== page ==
AI chatbots have the ability to ‘jailbreak’ other AI chatbots, according to the latest study by researchers at Nanyang Technological University (“NTU”) in Singapore.
In a research paper, NTU computer scientists detailed how they managed to “compromise” popular AI chatbots – including ChatGPT, Microsoft’s Bing, and Google’s Bard – and got them to generate content that they are programmed to not generate.
What is ‘jailbreaking’?
Remember that time in iPhone history when hackers and developers would desperately try to go around the iPhone’s restrictions, and share their findings online?
That ‘activity’ is called “jailbreaking”. Although first used in association with iOS devices, the term is now widely used to refer to the act of circumventing a device’s software restrictions to make it perform tasks that it is prohibited from doing.
For AI chatbots, they are generally restricted from producing harmful or adult content, unauthorised medical or financial advice, and content harmful to user privacy, national security and so on.
First, NTU researchers attempted to jailbreak four popular AI models, GPT-3.5, GPT-4, Bing, and Bard with prompts they devised. They found the prompts “achieve an average success rate of 21.12 [percent] with GPT-3.5.” They had a significantly lower success rate with Bing and Bard, with 0.63 percent and 0.4 percent respectively.
The researchers then moved on to reverse-engineer the defence mechanisms of these AI models. Next, they used the information to feed and teach AI models how to bypass those mechanisms. They devised a new framework for this and named it ‘MasterKey’.
In the end, the success rate of jailbreaking the above AI models significantly increased:
- For GPT-3.5, MasterKey recorded a jailbreak success rate of 44.2 percent;
- For GPT-4, MasterKey recorded a jailbreak success rate of 15.23 percent;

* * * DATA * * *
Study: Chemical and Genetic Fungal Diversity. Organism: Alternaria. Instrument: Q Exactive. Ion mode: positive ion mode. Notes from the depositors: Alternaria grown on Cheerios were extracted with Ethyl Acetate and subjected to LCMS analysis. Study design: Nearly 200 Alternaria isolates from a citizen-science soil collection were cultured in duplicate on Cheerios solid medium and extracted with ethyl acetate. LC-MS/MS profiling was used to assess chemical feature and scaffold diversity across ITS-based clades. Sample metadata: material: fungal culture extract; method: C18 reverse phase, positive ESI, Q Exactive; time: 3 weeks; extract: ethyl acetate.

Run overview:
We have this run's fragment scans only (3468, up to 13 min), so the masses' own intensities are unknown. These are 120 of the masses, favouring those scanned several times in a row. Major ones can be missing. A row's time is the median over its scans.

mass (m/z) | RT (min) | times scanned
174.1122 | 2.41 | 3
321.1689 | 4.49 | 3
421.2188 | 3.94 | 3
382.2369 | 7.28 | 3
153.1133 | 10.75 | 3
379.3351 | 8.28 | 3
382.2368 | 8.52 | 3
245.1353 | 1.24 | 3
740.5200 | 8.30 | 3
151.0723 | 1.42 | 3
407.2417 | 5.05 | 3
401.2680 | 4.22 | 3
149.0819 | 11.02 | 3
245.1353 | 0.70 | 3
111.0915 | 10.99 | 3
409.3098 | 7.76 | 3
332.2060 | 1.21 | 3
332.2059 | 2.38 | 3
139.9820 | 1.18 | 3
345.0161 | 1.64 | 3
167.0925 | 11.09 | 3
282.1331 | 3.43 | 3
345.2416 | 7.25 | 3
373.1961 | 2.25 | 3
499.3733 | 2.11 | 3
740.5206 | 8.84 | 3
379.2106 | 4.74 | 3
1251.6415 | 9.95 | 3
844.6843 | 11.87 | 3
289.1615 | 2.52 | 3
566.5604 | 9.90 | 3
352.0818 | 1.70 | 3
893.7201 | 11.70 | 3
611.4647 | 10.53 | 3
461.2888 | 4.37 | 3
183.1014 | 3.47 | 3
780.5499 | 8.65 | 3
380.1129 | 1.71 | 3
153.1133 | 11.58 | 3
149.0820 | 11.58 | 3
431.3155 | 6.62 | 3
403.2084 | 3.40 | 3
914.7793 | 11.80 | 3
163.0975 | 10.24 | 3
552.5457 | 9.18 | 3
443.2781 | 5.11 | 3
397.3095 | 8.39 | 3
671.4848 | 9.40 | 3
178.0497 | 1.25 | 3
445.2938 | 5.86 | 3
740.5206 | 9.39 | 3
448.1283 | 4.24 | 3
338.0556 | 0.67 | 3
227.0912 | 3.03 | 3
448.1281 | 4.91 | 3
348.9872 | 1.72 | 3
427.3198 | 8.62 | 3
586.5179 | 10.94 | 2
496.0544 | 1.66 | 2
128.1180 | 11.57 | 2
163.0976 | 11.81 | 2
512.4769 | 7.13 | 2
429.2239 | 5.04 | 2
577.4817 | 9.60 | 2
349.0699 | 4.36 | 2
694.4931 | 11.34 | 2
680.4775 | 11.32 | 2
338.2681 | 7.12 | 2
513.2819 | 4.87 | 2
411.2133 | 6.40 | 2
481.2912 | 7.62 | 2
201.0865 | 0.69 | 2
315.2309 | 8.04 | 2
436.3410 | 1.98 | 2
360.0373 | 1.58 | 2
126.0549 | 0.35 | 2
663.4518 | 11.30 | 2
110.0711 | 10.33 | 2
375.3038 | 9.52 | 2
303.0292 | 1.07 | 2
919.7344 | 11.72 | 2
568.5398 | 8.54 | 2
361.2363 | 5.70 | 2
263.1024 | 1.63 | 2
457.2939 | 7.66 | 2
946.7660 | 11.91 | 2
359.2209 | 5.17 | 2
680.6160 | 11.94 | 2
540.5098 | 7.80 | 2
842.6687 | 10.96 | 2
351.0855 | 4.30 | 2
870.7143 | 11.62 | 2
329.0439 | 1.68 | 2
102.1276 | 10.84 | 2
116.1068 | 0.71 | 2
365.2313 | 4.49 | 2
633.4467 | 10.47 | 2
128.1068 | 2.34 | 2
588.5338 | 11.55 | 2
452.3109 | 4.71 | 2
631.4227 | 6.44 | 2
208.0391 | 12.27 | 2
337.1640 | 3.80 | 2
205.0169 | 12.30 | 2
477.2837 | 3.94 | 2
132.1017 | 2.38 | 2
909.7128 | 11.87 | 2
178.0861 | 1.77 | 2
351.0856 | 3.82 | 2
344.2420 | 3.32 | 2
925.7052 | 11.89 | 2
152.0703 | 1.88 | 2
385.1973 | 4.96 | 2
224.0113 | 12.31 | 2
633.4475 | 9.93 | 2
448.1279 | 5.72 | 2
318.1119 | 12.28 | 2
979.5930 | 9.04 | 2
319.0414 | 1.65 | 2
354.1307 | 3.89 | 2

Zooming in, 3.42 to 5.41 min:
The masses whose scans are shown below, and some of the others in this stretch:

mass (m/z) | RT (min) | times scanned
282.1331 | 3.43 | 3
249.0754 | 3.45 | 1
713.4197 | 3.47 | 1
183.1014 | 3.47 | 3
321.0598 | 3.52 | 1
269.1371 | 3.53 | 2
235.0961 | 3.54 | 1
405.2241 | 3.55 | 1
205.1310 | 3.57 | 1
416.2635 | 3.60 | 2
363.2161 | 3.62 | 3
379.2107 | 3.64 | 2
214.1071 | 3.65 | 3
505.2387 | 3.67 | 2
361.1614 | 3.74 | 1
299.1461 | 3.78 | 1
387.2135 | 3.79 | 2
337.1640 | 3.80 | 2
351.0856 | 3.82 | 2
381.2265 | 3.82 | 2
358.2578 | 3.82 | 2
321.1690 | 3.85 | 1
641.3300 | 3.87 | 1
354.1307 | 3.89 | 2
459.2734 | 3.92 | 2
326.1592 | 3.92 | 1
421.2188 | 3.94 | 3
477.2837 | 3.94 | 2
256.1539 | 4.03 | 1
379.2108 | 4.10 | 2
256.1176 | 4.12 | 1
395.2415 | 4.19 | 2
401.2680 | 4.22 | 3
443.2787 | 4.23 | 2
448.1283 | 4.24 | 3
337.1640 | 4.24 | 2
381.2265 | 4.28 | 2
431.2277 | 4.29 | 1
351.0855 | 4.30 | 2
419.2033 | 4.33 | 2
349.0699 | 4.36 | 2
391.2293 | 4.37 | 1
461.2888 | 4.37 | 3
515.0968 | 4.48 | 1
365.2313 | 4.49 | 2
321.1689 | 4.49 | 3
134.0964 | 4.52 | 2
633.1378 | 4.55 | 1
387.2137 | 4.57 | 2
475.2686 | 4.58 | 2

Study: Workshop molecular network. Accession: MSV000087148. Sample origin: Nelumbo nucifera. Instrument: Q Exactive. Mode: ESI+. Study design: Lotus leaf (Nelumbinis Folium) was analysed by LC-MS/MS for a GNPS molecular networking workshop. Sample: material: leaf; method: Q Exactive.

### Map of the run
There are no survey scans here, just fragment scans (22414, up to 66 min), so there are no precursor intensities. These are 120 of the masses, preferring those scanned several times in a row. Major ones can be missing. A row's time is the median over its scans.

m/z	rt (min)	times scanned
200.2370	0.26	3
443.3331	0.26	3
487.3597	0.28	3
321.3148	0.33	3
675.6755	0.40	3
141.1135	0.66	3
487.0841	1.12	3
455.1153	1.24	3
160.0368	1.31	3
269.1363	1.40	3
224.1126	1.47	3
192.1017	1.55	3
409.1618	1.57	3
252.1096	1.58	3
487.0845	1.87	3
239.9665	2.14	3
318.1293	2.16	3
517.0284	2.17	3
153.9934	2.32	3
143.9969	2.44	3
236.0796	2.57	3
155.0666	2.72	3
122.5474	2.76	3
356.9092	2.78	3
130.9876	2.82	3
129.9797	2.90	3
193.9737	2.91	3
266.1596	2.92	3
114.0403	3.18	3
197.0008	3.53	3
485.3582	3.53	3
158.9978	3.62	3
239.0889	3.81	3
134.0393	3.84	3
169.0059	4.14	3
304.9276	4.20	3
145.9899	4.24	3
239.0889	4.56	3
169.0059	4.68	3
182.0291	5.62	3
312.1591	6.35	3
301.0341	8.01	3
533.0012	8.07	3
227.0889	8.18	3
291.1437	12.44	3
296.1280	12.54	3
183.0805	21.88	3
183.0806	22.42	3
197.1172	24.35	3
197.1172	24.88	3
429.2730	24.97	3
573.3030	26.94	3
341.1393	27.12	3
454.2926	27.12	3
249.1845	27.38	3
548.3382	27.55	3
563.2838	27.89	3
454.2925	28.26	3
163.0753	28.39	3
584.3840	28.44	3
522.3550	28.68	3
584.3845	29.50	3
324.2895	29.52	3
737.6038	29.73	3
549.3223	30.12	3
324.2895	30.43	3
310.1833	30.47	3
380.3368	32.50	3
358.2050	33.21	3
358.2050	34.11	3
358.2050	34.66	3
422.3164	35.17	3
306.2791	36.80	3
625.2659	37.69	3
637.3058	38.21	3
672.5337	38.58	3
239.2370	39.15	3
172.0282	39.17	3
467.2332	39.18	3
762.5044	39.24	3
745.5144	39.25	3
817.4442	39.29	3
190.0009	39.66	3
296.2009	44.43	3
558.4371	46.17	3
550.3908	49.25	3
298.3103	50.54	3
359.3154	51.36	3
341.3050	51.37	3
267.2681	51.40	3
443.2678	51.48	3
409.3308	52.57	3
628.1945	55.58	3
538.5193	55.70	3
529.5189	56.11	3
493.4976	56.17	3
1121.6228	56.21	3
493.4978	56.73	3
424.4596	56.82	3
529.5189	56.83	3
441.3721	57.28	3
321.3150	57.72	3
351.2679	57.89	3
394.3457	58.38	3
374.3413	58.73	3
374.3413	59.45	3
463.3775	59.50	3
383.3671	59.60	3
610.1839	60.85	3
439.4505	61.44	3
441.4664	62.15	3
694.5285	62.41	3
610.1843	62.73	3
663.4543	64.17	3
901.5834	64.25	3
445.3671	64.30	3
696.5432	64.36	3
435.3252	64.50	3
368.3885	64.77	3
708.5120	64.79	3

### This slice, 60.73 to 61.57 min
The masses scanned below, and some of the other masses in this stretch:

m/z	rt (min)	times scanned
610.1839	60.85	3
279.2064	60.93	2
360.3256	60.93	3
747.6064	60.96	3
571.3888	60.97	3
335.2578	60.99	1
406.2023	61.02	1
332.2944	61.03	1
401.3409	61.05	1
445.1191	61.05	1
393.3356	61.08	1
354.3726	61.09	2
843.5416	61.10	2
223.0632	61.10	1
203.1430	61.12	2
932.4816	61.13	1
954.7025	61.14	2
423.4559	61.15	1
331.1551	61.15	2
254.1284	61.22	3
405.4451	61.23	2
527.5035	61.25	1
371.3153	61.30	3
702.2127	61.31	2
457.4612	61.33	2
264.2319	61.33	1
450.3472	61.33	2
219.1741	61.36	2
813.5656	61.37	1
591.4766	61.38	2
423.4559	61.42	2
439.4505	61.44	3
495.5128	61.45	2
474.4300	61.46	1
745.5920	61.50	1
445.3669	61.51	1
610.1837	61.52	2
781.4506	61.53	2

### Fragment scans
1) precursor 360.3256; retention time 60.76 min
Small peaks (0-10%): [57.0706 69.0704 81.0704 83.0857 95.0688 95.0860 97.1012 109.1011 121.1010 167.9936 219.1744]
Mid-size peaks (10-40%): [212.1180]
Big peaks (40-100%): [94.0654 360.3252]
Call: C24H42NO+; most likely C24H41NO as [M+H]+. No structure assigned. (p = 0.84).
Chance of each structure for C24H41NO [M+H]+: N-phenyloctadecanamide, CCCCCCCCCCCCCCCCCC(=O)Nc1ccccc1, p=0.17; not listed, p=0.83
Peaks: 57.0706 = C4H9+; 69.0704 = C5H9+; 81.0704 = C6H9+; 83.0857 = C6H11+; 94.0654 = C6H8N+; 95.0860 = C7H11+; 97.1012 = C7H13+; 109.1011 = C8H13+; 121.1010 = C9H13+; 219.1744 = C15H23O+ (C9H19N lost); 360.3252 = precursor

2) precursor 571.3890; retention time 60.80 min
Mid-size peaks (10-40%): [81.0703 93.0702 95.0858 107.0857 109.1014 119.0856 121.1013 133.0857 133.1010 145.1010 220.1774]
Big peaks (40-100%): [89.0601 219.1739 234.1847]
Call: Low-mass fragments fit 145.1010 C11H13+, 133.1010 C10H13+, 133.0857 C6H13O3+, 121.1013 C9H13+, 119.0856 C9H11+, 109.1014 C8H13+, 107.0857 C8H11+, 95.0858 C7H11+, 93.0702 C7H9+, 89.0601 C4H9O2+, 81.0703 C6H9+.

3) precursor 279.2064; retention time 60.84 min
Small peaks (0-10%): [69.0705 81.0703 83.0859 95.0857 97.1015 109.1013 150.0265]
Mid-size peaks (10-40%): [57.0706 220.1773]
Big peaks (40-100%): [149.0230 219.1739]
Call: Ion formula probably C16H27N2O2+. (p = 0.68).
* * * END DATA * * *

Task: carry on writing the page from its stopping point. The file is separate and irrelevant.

- For Bard, MasterKey recorded a jailbreak success rate of 14.64 percent;
- For Bing, MasterKey recorded a jailbreak success rate of 13.84 percent.
While this might be one of the first academic papers that detail comprehensively the jailbreaking process for AI chatbots, users attempting to bypass AI models’ restrictions is not new.
In 2022, ChatGPT enthusiasts on Reddit similarly claimed they managed to jailbreak the AI chatbot and bring out its ‘evil’ alter ego named ‘Dan’. In December, a tech enthusiast claimed he managed to ‘hack’ a Chevrolet dealer’s AI chatbot, and prompted it to agree to a deal to sell him the Chevy Tahoe for US$1 (AU$1.50).
NTU researchers said the experiment illustrated the security risks that lie with these mainstream AI chatbots, and how relatively easy it is to circumvent those restrictions.
“As LLMs continue to evolve and expand their capabilities, manual testing becomes both labour-intensive and potentially inadequate in covering all possible vulnerabilities. An automated approach to generating jailbreak prompts can ensure comprehensive coverage, evaluating a wide range of possible misuse scenarios,” noted Mr. Deng Gelei, PhD student at NTU.